Tyger tyger, a dimming light


In the 200 years since William Blake wrote his famous poem, the light of the ‘burning bright’ tiger has been growing steadily dimmer
In 1794, William Blake wrote the famous lines, ‘Tyger Tyger, burning bright, In the forests of the night; What immortal hand or eye, Could frame thy fearful symmetry?’

In this poem, Blake wonders about the nature of the tiger, and captures its essence as equal parts awe-inspiring and fearsome. The big cat is now an icon, revered and worshipped in cultures across the world. Legends say they harbour the spirits of ancestors or bring good luck, and they are also used in popular culture as sports mascots or to sell products like cereal and books.

Sadly, in the 200 years since Blake wrote his poem, the light of the ‘burning bright’ tiger has been growing steadily dimmer.

These big cats once roamed across eastern Eurasia, from the sparse forests of eastern Turkey to the freezing, snow-draped mountains of the Russian Far East. Today, they have lost a staggering 93% of their historical range. Only about 4,000 tigers persist in south and south east Asia, as well as fragmented pockets in China and eastern Russia. Since the 1930s, we have already lost two of the nine subspecies: the Bali and Javan tigers. The South China tiger has not been seen since the 1970s and may also now be extinct.

What happened to tigers, one of the most charismatic species in the world? Poaching for the illegal wildlife trade, human-tiger conflict, and habitat loss are all culprits in their steady decline. Tigers and countless other species are being pushed into ever-smaller pockets of forest, not nearly big enough for an apex predator to thrive. Roads, railways, and transmission lines now criss-cross landscapes, fragmenting precious habitat and allowing hunters to reach deeper into forests to kill tigers and their prey. In some areas, overhunting has become so severe that lack of prey is now a significant threat to the tigers’ survival. In Satpuda, central India, where Born Free’s Living with Tigers programme operates, hungry tigers are forced to hunt livestock for sustenance. This means tigers venture closer to villages, often resulting in human-wildlife conflict.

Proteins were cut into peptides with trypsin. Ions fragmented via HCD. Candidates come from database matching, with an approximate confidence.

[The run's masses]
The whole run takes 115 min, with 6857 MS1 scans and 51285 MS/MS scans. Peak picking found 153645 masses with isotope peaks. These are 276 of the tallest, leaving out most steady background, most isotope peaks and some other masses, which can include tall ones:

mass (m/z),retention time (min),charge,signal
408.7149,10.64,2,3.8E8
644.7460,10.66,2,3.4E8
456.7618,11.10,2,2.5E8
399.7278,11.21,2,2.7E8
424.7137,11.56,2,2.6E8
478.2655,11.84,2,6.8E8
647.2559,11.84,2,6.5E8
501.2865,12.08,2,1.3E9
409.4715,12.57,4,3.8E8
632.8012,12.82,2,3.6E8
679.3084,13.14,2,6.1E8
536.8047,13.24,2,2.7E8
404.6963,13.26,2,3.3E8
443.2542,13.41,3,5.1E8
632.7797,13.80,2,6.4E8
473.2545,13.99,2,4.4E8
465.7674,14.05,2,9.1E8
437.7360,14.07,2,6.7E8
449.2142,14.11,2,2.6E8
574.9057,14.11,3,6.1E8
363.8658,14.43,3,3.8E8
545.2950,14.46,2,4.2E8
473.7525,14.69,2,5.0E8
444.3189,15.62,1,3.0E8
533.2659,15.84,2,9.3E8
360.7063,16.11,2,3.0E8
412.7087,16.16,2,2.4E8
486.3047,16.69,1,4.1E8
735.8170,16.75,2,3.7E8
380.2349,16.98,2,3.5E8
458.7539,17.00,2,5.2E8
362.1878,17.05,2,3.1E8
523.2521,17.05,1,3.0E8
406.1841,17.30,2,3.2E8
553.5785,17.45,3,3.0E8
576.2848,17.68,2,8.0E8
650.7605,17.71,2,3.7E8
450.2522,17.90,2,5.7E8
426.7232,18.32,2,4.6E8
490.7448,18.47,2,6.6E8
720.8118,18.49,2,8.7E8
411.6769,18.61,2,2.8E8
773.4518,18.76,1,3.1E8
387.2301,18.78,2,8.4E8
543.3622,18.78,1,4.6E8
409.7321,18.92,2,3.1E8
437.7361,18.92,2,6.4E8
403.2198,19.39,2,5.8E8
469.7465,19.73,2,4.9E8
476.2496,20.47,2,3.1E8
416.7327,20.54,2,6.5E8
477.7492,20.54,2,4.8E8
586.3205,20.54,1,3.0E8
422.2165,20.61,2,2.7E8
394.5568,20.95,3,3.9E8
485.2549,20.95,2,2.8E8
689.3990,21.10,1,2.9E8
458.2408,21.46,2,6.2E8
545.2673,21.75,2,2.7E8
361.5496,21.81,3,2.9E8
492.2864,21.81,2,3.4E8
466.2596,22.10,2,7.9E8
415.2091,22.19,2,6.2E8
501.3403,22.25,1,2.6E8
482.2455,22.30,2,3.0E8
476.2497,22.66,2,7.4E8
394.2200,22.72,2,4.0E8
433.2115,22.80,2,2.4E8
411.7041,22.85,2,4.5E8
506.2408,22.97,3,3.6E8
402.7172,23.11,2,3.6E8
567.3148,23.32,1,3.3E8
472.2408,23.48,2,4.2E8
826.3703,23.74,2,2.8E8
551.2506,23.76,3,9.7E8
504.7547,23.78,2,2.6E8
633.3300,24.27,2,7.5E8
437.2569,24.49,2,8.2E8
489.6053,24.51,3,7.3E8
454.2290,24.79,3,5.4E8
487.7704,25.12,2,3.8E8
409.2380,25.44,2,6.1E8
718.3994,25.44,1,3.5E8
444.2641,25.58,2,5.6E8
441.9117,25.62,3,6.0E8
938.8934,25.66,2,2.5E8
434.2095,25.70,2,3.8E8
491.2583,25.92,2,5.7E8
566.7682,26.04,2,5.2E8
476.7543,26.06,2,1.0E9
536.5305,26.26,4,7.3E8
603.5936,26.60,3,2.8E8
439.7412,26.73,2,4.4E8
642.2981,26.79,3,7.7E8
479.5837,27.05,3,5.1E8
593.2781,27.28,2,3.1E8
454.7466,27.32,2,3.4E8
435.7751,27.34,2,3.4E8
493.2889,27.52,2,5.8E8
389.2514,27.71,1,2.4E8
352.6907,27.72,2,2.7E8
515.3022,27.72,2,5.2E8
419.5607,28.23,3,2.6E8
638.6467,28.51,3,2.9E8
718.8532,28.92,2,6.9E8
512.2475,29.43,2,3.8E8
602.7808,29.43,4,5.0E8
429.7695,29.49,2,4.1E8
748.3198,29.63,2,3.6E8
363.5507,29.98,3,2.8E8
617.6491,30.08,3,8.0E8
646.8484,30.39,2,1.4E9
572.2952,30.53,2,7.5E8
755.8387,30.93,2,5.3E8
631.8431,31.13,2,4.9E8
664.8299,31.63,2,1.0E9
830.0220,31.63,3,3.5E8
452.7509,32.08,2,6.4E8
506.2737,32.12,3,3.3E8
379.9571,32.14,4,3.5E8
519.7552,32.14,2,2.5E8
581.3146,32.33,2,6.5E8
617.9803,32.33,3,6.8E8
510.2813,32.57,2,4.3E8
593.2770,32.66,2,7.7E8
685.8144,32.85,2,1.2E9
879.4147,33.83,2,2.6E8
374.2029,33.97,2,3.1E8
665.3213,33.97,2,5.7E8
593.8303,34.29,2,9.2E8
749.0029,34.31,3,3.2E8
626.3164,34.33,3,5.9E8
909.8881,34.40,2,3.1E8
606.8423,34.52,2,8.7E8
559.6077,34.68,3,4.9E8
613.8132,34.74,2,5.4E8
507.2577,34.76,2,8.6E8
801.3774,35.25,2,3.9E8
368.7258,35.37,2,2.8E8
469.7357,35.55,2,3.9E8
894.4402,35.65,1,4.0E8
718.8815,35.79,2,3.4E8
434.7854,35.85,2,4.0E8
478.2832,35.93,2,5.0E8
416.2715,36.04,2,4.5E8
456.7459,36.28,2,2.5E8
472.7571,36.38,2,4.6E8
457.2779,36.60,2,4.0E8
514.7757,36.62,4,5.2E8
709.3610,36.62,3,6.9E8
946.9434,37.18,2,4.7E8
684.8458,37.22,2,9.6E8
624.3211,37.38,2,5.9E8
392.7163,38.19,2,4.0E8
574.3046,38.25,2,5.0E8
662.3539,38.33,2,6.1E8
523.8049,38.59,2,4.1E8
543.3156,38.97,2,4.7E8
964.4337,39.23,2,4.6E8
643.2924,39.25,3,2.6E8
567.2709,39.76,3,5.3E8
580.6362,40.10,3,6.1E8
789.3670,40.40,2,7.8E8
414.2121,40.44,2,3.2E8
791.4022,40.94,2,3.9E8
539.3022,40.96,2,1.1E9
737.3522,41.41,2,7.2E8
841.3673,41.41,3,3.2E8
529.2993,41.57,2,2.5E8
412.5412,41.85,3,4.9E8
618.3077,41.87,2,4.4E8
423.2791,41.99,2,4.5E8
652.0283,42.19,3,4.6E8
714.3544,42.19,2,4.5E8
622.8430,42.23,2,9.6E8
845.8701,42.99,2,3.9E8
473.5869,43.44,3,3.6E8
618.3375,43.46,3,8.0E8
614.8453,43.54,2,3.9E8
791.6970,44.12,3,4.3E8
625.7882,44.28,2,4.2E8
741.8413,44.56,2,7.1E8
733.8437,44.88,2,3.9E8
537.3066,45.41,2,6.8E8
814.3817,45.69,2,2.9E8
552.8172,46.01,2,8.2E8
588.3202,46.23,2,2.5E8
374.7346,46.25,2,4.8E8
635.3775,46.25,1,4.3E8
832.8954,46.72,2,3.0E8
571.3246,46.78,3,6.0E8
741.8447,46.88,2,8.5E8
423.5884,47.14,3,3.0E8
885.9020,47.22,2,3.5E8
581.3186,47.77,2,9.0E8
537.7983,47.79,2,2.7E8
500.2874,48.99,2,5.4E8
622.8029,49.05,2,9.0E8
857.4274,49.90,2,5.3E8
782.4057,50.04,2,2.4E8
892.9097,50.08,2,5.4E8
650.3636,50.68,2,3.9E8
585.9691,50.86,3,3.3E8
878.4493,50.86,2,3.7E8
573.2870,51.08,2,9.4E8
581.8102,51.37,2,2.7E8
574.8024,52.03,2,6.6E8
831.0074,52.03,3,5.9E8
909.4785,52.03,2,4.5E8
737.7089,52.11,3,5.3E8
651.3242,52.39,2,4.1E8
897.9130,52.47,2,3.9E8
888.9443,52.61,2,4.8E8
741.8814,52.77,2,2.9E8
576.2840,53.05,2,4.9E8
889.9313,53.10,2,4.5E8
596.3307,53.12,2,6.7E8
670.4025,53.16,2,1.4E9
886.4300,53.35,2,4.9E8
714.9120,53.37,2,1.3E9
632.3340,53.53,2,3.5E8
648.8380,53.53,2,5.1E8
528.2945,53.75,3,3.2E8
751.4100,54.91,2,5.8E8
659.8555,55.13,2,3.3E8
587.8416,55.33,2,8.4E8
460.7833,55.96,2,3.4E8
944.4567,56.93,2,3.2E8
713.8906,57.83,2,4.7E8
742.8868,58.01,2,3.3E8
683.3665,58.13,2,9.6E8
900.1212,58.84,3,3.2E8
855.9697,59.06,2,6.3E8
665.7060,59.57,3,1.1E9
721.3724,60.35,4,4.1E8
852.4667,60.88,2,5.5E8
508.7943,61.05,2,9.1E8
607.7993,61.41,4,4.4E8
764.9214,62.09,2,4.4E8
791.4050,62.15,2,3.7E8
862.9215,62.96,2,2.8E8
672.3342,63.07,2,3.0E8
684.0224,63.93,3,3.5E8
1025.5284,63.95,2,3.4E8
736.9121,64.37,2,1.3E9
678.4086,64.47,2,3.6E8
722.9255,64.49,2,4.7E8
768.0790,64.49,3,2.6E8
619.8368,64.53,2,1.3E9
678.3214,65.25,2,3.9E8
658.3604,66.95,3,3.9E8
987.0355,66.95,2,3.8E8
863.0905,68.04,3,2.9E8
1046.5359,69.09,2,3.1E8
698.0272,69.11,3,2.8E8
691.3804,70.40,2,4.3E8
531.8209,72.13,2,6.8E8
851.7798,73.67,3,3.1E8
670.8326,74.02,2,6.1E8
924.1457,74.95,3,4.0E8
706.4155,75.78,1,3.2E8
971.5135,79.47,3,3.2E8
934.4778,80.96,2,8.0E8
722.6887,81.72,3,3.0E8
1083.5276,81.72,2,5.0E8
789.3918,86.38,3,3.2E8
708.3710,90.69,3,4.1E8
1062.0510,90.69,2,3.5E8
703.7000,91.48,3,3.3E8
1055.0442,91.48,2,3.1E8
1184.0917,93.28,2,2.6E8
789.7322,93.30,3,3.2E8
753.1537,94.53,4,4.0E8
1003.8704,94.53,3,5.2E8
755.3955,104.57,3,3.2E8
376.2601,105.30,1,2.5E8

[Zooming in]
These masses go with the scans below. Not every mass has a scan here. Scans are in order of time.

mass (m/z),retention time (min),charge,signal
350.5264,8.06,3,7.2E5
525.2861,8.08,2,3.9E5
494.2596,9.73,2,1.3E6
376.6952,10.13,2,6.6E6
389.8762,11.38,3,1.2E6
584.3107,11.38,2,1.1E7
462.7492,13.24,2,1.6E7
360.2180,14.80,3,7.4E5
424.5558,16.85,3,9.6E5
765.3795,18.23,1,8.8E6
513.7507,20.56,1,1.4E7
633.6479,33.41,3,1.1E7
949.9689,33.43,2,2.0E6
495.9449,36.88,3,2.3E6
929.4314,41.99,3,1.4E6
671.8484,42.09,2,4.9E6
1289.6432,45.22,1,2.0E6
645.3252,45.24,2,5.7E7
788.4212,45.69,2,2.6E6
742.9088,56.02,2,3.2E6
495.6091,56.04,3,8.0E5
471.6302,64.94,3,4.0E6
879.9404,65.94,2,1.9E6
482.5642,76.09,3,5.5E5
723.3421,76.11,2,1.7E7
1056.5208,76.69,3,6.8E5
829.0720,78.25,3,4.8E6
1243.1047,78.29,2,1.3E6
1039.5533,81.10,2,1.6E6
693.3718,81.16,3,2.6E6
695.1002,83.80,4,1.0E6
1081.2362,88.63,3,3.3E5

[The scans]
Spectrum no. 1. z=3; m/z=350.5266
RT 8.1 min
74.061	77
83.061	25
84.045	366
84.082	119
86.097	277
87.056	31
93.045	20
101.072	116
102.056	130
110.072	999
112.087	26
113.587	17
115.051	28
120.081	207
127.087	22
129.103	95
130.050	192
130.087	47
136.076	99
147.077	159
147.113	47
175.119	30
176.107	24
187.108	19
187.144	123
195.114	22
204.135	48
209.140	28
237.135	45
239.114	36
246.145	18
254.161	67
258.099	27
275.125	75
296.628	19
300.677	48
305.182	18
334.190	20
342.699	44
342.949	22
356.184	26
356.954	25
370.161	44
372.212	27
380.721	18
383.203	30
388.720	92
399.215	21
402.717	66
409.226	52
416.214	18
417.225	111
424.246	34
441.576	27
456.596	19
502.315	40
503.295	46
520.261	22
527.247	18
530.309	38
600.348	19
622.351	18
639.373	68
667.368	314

As human populations burgeon and forests continue to shrink, people and wildlife are increasingly competing for land and resources. In the face of such a challenge, how can we make space for tigers?

You may be surprised to hear that urbanisation presents us with a fragile hope. New studies show that as Asia’s people transition away from rural areas and towards cities, they leave behind space for tigers, their fragile habitat, and countless other species, giving them a chance to recover. That being said, urbanisation must also be combined with careful landscape protection in order to preserve wild spaces in the long-term; otherwise urban encroachment and sprawl could simply expand into these areas in the future.

Sadly, the effects of urbanisation may not come in time to save many tiger populations. Millions of people still live in rural areas and come into frequent contact with tigers and other wildlife.

Born Free believes that promoting human-tiger co-existence is therefore crucial for the effective conservation of these majestic cats. Living alongside large carnivores is extremely difficult and can be dangerous, but co-existence is possible if communities are engaged and empowered to pursue compassionate solutions to conflict. Our Living with Tigers programme is working to reduce incidents of conflict and safeguard both the humans and wildlife in the Satpuda landscape in India. We encourage tolerance and work to demonstrate the tangible benefits of living alongside a healthy ecosystem, one that includes tigers.

With your help, we can work to ensure the bright light of tigers will never go out.